Their study, “Association of simple hematological parameters with disease manifestations, activity, and severity in patients with systemic sclerosis,” was published in the journal Clinical Rheumatology.
Systemic sclerosis is an autoimmune disease that affects small blood vessels and causes fibrosis (thickening) of skin and internal organs. Abnormal immune responses to tissue damage contribute to systemic sclerosis. Therefore, assessing the levels of immune cells may potentially reflect the degree of inflammation in this patient population.
Researchers at Ankara University in Turkey set out to investigate the possible association between levels of certain immune cells and disease symptoms, activity, and severity in systemic sclerosis patients. Blood tests measured the neutrophil-to-lymphocyte ratio, monocyte-to-lymphocyte ratio, mean platelet volume, and red cell distribution width.
In total, 69 systemic sclerosis patients (seven men and 62 women, mean age of 53.4 years) and 50 healthy volunteers had their venous blood tested for the proportion of red blood cells, platelets (cells that help with clotting), and three subtypes of white blood cells — neutrophils, lymphocytes, and monocytes — that help the body fight infections and protect it from foreign microorganisms.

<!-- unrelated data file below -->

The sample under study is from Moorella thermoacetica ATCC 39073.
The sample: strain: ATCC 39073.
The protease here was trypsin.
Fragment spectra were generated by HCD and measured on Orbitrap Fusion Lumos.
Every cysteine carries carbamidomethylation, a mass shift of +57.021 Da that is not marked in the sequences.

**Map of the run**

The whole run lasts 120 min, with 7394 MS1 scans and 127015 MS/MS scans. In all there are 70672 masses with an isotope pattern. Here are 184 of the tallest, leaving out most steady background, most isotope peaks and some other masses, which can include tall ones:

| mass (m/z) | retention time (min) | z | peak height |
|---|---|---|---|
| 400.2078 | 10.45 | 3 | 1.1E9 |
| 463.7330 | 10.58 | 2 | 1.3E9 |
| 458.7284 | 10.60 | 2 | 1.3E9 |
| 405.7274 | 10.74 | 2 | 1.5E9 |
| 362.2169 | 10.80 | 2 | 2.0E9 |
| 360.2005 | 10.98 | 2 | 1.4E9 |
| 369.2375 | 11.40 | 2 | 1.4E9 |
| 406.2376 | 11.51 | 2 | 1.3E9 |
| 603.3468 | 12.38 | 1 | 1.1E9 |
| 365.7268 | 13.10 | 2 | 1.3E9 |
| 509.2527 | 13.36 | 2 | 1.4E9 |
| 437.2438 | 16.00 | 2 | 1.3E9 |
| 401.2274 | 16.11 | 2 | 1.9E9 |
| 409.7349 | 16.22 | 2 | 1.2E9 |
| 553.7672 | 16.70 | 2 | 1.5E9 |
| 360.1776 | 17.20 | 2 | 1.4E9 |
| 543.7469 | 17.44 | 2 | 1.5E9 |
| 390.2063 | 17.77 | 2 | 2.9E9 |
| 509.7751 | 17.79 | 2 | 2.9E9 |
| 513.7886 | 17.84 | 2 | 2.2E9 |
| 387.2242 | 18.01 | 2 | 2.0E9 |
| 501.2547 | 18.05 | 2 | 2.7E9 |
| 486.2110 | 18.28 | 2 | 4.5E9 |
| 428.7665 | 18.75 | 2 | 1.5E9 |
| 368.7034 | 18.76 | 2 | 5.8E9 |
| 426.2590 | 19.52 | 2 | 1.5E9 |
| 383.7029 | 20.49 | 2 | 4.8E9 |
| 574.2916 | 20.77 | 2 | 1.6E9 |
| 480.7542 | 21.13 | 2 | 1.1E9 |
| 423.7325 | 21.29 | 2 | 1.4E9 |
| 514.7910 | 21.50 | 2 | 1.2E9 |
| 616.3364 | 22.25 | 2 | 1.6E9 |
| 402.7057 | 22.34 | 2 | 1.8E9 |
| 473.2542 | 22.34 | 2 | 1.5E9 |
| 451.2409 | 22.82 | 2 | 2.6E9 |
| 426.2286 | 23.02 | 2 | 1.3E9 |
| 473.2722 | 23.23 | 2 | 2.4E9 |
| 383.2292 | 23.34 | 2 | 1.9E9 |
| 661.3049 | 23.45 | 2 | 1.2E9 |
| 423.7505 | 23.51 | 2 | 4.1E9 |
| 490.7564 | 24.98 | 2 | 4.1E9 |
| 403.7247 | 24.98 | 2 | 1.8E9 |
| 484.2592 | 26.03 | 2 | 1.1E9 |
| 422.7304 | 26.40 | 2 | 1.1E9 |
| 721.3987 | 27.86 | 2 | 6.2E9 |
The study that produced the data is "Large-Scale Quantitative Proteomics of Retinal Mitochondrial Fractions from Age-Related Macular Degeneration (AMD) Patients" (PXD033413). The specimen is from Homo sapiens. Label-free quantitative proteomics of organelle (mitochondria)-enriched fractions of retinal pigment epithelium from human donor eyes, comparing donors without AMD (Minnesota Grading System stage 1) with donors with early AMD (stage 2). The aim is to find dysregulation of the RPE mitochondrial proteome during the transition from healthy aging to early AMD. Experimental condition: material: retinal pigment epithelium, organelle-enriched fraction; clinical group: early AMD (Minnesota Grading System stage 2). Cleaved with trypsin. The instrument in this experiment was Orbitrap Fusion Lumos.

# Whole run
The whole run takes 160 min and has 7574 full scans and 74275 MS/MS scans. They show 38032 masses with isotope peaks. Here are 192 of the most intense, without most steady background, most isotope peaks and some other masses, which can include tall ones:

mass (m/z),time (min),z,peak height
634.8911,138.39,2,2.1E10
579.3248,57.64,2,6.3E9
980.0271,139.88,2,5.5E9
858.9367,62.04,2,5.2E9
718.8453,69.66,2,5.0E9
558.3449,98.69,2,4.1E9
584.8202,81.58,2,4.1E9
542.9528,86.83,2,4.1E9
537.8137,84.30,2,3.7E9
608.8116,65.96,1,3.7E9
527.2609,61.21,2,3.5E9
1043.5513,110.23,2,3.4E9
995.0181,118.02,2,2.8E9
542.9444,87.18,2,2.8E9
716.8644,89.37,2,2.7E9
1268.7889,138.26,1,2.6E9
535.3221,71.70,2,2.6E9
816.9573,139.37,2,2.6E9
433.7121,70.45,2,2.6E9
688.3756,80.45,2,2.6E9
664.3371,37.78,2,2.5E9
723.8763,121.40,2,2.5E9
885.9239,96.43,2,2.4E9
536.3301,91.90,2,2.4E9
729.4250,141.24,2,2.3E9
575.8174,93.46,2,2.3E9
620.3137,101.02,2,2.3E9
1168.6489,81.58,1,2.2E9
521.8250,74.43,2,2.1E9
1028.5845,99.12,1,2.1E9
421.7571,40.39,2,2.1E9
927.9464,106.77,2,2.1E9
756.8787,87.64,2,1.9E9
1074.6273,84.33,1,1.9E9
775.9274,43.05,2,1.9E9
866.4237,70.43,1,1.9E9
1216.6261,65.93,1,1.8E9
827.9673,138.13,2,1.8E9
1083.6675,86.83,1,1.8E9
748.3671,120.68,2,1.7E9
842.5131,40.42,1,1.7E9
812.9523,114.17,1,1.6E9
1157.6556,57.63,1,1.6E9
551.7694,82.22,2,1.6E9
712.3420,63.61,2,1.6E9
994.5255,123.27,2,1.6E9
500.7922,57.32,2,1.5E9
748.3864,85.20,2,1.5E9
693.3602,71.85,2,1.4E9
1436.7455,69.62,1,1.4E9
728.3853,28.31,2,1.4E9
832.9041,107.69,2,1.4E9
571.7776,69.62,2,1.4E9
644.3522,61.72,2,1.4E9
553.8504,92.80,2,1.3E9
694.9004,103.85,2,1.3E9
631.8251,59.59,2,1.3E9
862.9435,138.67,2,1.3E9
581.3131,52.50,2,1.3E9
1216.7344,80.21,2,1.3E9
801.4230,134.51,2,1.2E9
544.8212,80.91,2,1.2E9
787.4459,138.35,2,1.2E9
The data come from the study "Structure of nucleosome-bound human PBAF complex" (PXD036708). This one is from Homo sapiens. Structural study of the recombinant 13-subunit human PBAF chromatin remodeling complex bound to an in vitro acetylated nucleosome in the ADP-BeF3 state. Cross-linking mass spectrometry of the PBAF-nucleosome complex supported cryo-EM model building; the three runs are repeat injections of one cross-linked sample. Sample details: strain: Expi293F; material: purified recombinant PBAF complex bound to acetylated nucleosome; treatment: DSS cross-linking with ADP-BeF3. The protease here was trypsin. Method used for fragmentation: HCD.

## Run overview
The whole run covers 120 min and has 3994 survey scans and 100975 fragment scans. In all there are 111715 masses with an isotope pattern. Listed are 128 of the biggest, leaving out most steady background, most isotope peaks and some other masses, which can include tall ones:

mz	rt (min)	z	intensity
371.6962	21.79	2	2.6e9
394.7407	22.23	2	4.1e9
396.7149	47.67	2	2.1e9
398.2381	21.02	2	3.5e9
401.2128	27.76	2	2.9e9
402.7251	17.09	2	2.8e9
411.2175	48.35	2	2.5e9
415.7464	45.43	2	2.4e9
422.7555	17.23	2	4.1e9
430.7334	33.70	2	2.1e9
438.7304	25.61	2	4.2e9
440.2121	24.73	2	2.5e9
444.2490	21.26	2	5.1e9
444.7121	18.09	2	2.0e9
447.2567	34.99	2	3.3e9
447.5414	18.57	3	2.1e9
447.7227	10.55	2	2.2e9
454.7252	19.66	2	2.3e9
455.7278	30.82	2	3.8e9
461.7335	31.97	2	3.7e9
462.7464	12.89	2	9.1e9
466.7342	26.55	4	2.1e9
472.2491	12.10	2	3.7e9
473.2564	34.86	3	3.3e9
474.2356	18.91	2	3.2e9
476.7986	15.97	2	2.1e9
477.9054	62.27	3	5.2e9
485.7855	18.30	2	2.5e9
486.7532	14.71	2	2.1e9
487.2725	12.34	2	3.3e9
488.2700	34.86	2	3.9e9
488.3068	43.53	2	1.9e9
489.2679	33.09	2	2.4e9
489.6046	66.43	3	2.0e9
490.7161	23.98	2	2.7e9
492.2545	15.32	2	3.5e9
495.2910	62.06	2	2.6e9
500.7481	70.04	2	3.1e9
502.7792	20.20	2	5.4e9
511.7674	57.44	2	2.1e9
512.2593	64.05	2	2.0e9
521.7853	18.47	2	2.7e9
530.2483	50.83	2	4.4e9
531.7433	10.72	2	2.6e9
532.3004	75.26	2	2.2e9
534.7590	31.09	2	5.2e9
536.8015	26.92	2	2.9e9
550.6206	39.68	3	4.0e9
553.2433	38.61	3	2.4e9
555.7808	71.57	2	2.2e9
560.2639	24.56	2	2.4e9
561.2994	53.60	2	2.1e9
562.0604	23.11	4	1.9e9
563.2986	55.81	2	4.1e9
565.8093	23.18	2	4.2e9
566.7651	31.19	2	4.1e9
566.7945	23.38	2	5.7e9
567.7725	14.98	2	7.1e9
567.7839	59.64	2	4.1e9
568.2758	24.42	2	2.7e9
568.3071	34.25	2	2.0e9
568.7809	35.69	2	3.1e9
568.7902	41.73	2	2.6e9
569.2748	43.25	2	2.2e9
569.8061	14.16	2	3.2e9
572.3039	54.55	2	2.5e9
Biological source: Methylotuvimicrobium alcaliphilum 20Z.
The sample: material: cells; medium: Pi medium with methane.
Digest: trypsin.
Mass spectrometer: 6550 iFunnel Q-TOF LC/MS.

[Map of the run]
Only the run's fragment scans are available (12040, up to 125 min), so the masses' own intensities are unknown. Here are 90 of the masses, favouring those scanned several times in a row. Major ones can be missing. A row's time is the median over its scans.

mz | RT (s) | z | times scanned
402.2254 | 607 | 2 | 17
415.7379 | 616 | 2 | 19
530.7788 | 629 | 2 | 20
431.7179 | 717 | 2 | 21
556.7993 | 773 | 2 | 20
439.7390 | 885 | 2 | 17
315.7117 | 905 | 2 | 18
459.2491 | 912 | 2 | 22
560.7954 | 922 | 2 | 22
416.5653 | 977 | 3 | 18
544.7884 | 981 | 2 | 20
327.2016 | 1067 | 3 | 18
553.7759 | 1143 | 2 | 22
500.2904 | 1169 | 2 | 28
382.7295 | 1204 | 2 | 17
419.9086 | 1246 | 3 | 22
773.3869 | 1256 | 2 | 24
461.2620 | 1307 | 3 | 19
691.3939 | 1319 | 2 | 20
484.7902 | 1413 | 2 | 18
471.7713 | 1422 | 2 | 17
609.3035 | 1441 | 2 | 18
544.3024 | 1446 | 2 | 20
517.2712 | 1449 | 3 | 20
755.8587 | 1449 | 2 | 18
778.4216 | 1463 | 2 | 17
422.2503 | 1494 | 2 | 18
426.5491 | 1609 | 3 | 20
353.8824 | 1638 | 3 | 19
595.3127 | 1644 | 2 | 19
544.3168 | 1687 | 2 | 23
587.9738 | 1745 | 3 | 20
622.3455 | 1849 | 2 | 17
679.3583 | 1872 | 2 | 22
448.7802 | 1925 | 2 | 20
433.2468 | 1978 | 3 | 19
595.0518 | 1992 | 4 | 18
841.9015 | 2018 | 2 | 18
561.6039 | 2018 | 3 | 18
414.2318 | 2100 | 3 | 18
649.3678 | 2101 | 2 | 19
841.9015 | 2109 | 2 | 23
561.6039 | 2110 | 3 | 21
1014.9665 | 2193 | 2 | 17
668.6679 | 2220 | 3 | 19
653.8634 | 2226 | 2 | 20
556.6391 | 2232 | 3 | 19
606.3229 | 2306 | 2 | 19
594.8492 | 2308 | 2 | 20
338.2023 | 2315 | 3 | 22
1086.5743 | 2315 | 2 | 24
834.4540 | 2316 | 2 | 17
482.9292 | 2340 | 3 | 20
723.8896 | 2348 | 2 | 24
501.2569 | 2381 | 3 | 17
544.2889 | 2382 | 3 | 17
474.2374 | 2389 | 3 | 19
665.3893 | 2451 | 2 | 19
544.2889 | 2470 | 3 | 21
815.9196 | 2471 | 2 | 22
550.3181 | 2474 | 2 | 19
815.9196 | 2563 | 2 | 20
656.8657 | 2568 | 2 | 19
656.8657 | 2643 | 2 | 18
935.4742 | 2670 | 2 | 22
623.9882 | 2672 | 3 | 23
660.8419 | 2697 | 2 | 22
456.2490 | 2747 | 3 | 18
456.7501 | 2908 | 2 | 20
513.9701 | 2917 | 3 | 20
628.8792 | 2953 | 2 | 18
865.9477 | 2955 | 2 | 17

The extent of skin fibrosis, and disease severity and activity were also assessed using clinically validated measures.
The researchers found the neutrophil count was significantly higher, while the level of lymphocytes was significantly lower in the patient group. As a result, systemic sclerosis patients had higher neutrophil-to-lymphocyte ratio values, and these were positively correlated with disease activity, skin fibrosis, and C-reactive protein levels (high concentrations of C-reactive protein are indicative of inflammation within the body).
Neutrophil-to-lymphocyte ratio was also found to be increased in patients with digital ulcers — a common symptom of systemic sclerosis — suggesting that neutrophil and lymphocyte levels might be a marker of these ulcers.
Although the monocyte count was not different between the two groups, the monocyte-to-lymphocyte ratio was higher in the patients, which could be due to their low lymphocyte count. The monocyte-to-lymphocyte ratio was associated with digital ulcers and cardiac changes. It was also positively correlated with skin fibrosis, and disease activity and severity.
Unlike these immune-cell ratios, C-reactive protein was found not to be related to skin thickening, or disease symptoms or severity.
Interestingly, monocyte levels independently predicted higher disease activity and severity.
No differences were found in the mean number of platelets between patients and controls.
“Globally available and inexpensive hematological tests, particularly the [neutrophil-to-lymphocyte ratio] and [monocyte-to-lymphocyte ratio], may be associated with vascular and cutaneous manifestations as well as disease activity and severity in [systemic sclerosis],” the researchers stated.